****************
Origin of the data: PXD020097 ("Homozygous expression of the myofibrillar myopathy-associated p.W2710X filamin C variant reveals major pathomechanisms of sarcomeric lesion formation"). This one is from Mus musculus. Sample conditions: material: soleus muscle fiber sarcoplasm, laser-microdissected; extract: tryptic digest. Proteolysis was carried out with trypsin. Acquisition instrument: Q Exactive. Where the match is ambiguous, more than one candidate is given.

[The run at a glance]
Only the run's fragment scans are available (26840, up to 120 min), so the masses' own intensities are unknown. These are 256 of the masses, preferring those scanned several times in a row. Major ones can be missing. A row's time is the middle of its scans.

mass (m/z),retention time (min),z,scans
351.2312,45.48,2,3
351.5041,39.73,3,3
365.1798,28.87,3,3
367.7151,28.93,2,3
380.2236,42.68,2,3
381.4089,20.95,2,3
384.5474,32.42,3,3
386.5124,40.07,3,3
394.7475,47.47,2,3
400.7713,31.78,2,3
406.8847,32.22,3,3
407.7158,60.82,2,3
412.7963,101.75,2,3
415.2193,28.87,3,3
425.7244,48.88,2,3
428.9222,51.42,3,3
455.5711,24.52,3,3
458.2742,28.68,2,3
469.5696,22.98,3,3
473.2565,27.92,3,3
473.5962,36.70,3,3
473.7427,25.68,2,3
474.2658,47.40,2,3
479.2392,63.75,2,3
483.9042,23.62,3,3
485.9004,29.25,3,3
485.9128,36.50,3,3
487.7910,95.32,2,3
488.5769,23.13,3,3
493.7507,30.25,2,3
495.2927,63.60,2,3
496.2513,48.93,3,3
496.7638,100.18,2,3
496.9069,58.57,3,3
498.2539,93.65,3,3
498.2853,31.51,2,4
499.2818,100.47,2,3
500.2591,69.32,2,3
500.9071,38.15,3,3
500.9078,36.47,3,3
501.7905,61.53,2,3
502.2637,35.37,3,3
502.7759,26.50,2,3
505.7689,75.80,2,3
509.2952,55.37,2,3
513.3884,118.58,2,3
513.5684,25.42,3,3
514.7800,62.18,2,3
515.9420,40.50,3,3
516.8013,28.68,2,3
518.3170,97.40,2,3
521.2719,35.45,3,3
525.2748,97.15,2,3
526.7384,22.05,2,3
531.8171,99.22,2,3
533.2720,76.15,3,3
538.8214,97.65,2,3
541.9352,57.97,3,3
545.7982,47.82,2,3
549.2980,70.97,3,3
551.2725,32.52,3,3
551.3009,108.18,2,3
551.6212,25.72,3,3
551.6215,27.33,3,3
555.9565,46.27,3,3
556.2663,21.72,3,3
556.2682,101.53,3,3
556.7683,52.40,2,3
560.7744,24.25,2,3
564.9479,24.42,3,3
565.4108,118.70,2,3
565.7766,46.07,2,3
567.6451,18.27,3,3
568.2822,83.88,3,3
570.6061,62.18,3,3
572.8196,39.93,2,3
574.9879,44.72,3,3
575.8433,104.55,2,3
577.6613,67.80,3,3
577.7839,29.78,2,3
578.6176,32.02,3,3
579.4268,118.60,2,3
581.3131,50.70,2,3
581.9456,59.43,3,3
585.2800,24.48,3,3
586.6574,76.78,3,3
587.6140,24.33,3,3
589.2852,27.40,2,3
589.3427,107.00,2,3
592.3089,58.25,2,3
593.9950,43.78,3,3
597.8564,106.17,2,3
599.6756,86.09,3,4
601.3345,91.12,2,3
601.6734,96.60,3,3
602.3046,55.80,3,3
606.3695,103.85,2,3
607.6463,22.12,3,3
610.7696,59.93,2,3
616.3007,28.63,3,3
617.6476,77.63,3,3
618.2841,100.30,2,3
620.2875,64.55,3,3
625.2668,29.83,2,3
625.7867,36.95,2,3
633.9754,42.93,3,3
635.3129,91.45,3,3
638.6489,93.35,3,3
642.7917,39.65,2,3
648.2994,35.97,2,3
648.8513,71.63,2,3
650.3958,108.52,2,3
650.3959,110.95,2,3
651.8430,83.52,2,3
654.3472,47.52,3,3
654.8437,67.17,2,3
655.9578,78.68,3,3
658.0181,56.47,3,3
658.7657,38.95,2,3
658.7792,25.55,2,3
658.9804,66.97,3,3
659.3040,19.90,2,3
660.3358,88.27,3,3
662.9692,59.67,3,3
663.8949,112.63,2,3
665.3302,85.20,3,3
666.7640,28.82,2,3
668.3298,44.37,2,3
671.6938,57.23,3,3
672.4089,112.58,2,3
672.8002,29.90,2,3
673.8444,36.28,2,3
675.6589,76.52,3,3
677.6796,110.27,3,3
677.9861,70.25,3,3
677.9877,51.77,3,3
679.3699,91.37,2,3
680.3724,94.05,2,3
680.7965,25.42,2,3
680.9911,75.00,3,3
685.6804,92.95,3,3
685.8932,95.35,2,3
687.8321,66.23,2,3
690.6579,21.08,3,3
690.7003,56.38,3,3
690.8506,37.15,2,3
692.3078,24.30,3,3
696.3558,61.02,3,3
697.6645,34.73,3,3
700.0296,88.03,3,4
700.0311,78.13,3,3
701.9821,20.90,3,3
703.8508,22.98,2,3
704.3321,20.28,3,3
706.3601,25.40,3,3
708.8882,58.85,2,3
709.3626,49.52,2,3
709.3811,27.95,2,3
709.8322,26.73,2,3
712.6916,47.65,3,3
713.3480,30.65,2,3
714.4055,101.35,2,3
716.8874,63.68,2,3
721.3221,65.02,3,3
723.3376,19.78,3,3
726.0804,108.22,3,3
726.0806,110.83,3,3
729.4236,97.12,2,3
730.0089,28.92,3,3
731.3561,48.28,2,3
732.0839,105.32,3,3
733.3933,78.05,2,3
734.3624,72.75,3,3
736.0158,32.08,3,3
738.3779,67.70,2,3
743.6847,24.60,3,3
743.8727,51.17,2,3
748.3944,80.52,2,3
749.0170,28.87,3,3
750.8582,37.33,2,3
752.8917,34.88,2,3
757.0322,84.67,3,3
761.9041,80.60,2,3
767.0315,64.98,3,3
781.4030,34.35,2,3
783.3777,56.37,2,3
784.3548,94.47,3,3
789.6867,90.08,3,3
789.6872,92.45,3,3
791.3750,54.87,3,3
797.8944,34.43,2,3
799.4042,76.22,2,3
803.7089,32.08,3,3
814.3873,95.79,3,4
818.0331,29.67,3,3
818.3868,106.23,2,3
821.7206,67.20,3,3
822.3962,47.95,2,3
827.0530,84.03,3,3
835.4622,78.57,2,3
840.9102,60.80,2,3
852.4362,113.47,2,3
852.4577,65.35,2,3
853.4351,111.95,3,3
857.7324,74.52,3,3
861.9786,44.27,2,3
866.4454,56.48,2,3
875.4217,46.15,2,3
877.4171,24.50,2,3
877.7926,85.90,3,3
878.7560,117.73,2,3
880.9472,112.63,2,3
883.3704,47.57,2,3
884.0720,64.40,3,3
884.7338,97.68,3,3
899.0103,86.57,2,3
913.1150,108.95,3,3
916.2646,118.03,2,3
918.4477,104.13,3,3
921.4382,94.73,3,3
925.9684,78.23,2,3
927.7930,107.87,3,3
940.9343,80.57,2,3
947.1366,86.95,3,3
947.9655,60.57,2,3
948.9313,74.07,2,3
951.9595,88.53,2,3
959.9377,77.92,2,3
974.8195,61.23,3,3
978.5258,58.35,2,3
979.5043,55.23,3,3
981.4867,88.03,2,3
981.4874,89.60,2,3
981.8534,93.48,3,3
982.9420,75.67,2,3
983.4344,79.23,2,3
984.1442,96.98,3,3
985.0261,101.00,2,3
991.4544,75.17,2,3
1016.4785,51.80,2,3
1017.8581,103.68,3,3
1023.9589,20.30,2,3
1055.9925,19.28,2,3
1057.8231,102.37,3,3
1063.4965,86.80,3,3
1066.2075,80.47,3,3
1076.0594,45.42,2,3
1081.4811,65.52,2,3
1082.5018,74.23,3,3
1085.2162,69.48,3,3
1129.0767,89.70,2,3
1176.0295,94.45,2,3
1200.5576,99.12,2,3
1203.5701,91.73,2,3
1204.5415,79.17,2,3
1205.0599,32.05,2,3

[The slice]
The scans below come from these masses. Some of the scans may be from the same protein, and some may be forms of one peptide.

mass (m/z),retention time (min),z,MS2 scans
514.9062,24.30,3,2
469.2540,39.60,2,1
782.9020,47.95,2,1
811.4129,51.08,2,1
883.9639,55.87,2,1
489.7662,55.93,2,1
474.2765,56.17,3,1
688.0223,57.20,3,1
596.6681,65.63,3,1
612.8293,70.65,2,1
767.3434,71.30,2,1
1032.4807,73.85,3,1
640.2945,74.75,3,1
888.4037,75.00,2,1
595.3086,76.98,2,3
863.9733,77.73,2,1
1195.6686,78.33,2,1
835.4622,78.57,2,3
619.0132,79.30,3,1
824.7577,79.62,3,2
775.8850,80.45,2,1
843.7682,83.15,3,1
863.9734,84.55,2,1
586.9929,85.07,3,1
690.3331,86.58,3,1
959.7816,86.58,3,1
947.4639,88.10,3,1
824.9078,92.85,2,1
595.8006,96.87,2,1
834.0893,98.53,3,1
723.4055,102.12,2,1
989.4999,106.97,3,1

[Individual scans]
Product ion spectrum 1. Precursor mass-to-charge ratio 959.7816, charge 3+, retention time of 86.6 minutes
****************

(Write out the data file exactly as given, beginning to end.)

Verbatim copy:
Origin of the data: PXD020097 ("Homozygous expression of the myofibrillar myopathy-associated p.W2710X filamin C variant reveals major pathomechanisms of sarcomeric lesion formation"). This one is from Mus musculus. Sample conditions: material: soleus muscle fiber sarcoplasm, laser-microdissected; extract: tryptic digest. Proteolysis was carried out with trypsin. Acquisition instrument: Q Exactive. Where the match is ambiguous, more than one candidate is given.

[The run at a glance]
Only the run's fragment scans are available (26840, up to 120 min), so the masses' own intensities are unknown. These are 256 of the masses, preferring those scanned several times in a row. Major ones can be missing. A row's time is the middle of its scans.

mass (m/z),retention time (min),z,scans
351.2312,45.48,2,3
351.5041,39.73,3,3
365.1798,28.87,3,3
367.7151,28.93,2,3
380.2236,42.68,2,3
381.4089,20.95,2,3
384.5474,32.42,3,3
386.5124,40.07,3,3
394.7475,47.47,2,3
400.7713,31.78,2,3
406.8847,32.22,3,3
407.7158,60.82,2,3
412.7963,101.75,2,3
415.2193,28.87,3,3
425.7244,48.88,2,3
428.9222,51.42,3,3
455.5711,24.52,3,3
458.2742,28.68,2,3
469.5696,22.98,3,3
473.2565,27.92,3,3
473.5962,36.70,3,3
473.7427,25.68,2,3
474.2658,47.40,2,3
479.2392,63.75,2,3
483.9042,23.62,3,3
485.9004,29.25,3,3
485.9128,36.50,3,3
487.7910,95.32,2,3
488.5769,23.13,3,3
493.7507,30.25,2,3
495.2927,63.60,2,3
496.2513,48.93,3,3
496.7638,100.18,2,3
496.9069,58.57,3,3
498.2539,93.65,3,3
498.2853,31.51,2,4
499.2818,100.47,2,3
500.2591,69.32,2,3
500.9071,38.15,3,3
500.9078,36.47,3,3
501.7905,61.53,2,3
502.2637,35.37,3,3
502.7759,26.50,2,3
505.7689,75.80,2,3
509.2952,55.37,2,3
513.3884,118.58,2,3
513.5684,25.42,3,3
514.7800,62.18,2,3
515.9420,40.50,3,3
516.8013,28.68,2,3
518.3170,97.40,2,3
521.2719,35.45,3,3
525.2748,97.15,2,3
526.7384,22.05,2,3
531.8171,99.22,2,3
533.2720,76.15,3,3
538.8214,97.65,2,3
541.9352,57.97,3,3
545.7982,47.82,2,3
549.2980,70.97,3,3
551.2725,32.52,3,3
551.3009,108.18,2,3
551.6212,25.72,3,3
551.6215,27.33,3,3
555.9565,46.27,3,3
556.2663,21.72,3,3
556.2682,101.53,3,3
556.7683,52.40,2,3
560.7744,24.25,2,3
564.9479,24.42,3,3
565.4108,118.70,2,3
565.7766,46.07,2,3
567.6451,18.27,3,3
568.2822,83.88,3,3
570.6061,62.18,3,3
572.8196,39.93,2,3
574.9879,44.72,3,3
575.8433,104.55,2,3
577.6613,67.80,3,3
577.7839,29.78,2,3
578.6176,32.02,3,3
579.4268,118.60,2,3
581.3131,50.70,2,3
581.9456,59.43,3,3
585.2800,24.48,3,3
586.6574,76.78,3,3
587.6140,24.33,3,3
589.2852,27.40,2,3
589.3427,107.00,2,3
592.3089,58.25,2,3
593.9950,43.78,3,3
597.8564,106.17,2,3
599.6756,86.09,3,4
601.3345,91.12,2,3
601.6734,96.60,3,3
602.3046,55.80,3,3
606.3695,103.85,2,3
607.6463,22.12,3,3
610.7696,59.93,2,3
616.3007,28.63,3,3
617.6476,77.63,3,3
618.2841,100.30,2,3
620.2875,64.55,3,3
625.2668,29.83,2,3
625.7867,36.95,2,3
633.9754,42.93,3,3
635.3129,91.45,3,3
638.6489,93.35,3,3
642.7917,39.65,2,3
648.2994,35.97,2,3
648.8513,71.63,2,3
650.3958,108.52,2,3
650.3959,110.95,2,3
651.8430,83.52,2,3
654.3472,47.52,3,3
654.8437,67.17,2,3
655.9578,78.68,3,3
658.0181,56.47,3,3
658.7657,38.95,2,3
658.7792,25.55,2,3
658.9804,66.97,3,3
659.3040,19.90,2,3
660.3358,88.27,3,3
662.9692,59.67,3,3
663.8949,112.63,2,3
665.3302,85.20,3,3
666.7640,28.82,2,3
668.3298,44.37,2,3
671.6938,57.23,3,3
672.4089,112.58,2,3
672.8002,29.90,2,3
673.8444,36.28,2,3
675.6589,76.52,3,3
677.6796,110.27,3,3
677.9861,70.25,3,3
677.9877,51.77,3,3
679.3699,91.37,2,3
680.3724,94.05,2,3
680.7965,25.42,2,3
680.9911,75.00,3,3
685.6804,92.95,3,3
685.8932,95.35,2,3
687.8321,66.23,2,3
690.6579,21.08,3,3
690.7003,56.38,3,3
690.8506,37.15,2,3
692.3078,24.30,3,3
696.3558,61.02,3,3
697.6645,34.73,3,3
700.0296,88.03,3,4
700.0311,78.13,3,3
701.9821,20.90,3,3
703.8508,22.98,2,3
704.3321,20.28,3,3
706.3601,25.40,3,3
708.8882,58.85,2,3
709.3626,49.52,2,3
709.3811,27.95,2,3
709.8322,26.73,2,3
712.6916,47.65,3,3
713.3480,30.65,2,3
714.4055,101.35,2,3
716.8874,63.68,2,3
721.3221,65.02,3,3
723.3376,19.78,3,3
726.0804,108.22,3,3
726.0806,110.83,3,3
729.4236,97.12,2,3
730.0089,28.92,3,3
731.3561,48.28,2,3
732.0839,105.32,3,3
733.3933,78.05,2,3
734.3624,72.75,3,3
736.0158,32.08,3,3
738.3779,67.70,2,3
743.6847,24.60,3,3
743.8727,51.17,2,3
748.3944,80.52,2,3
749.0170,28.87,3,3
750.8582,37.33,2,3
752.8917,34.88,2,3
757.0322,84.67,3,3
761.9041,80.60,2,3
767.0315,64.98,3,3
781.4030,34.35,2,3
783.3777,56.37,2,3
784.3548,94.47,3,3
789.6867,90.08,3,3
789.6872,92.45,3,3
791.3750,54.87,3,3
797.8944,34.43,2,3
799.4042,76.22,2,3
803.7089,32.08,3,3
814.3873,95.79,3,4
818.0331,29.67,3,3
818.3868,106.23,2,3
821.7206,67.20,3,3
822.3962,47.95,2,3
827.0530,84.03,3,3
835.4622,78.57,2,3
840.9102,60.80,2,3
852.4362,113.47,2,3
852.4577,65.35,2,3
853.4351,111.95,3,3
857.7324,74.52,3,3
861.9786,44.27,2,3
866.4454,56.48,2,3
875.4217,46.15,2,3
877.4171,24.50,2,3
877.7926,85.90,3,3
878.7560,117.73,2,3
880.9472,112.63,2,3
883.3704,47.57,2,3
884.0720,64.40,3,3
884.7338,97.68,3,3
899.0103,86.57,2,3
913.1150,108.95,3,3
916.2646,118.03,2,3
918.4477,104.13,3,3
921.4382,94.73,3,3
925.9684,78.23,2,3
927.7930,107.87,3,3
940.9343,80.57,2,3
947.1366,86.95,3,3
947.9655,60.57,2,3
948.9313,74.07,2,3
951.9595,88.53,2,3
959.9377,77.92,2,3
974.8195,61.23,3,3
978.5258,58.35,2,3
979.5043,55.23,3,3
981.4867,88.03,2,3
981.4874,89.60,2,3
981.8534,93.48,3,3
982.9420,75.67,2,3
983.4344,79.23,2,3
984.1442,96.98,3,3
985.0261,101.00,2,3
991.4544,75.17,2,3
1016.4785,51.80,2,3
1017.8581,103.68,3,3
1023.9589,20.30,2,3
1055.9925,19.28,2,3
1057.8231,102.37,3,3
1063.4965,86.80,3,3
1066.2075,80.47,3,3
1076.0594,45.42,2,3
1081.4811,65.52,2,3
1082.5018,74.23,3,3
1085.2162,69.48,3,3
1129.0767,89.70,2,3
1176.0295,94.45,2,3
1200.5576,99.12,2,3
1203.5701,91.73,2,3
1204.5415,79.17,2,3
1205.0599,32.05,2,3

[The slice]
The scans below come from these masses. Some of the scans may be from the same protein, and some may be forms of one peptide.

mass (m/z),retention time (min),z,MS2 scans
514.9062,24.30,3,2
469.2540,39.60,2,1
782.9020,47.95,2,1
811.4129,51.08,2,1
883.9639,55.87,2,1
489.7662,55.93,2,1
474.2765,56.17,3,1
688.0223,57.20,3,1
596.6681,65.63,3,1
612.8293,70.65,2,1
767.3434,71.30,2,1
1032.4807,73.85,3,1
640.2945,74.75,3,1
888.4037,75.00,2,1
595.3086,76.98,2,3
863.9733,77.73,2,1
1195.6686,78.33,2,1
835.4622,78.57,2,3
619.0132,79.30,3,1
824.7577,79.62,3,2
775.8850,80.45,2,1
843.7682,83.15,3,1
863.9734,84.55,2,1
586.9929,85.07,3,1
690.3331,86.58,3,1
959.7816,86.58,3,1
947.4639,88.10,3,1
824.9078,92.85,2,1
595.8006,96.87,2,1
834.0893,98.53,3,1
723.4055,102.12,2,1
989.4999,106.97,3,1

[Individual scans]
Product ion spectrum 1. Precursor mass-to-charge ratio 959.7816, charge 3+, retention time of 86.6 minutes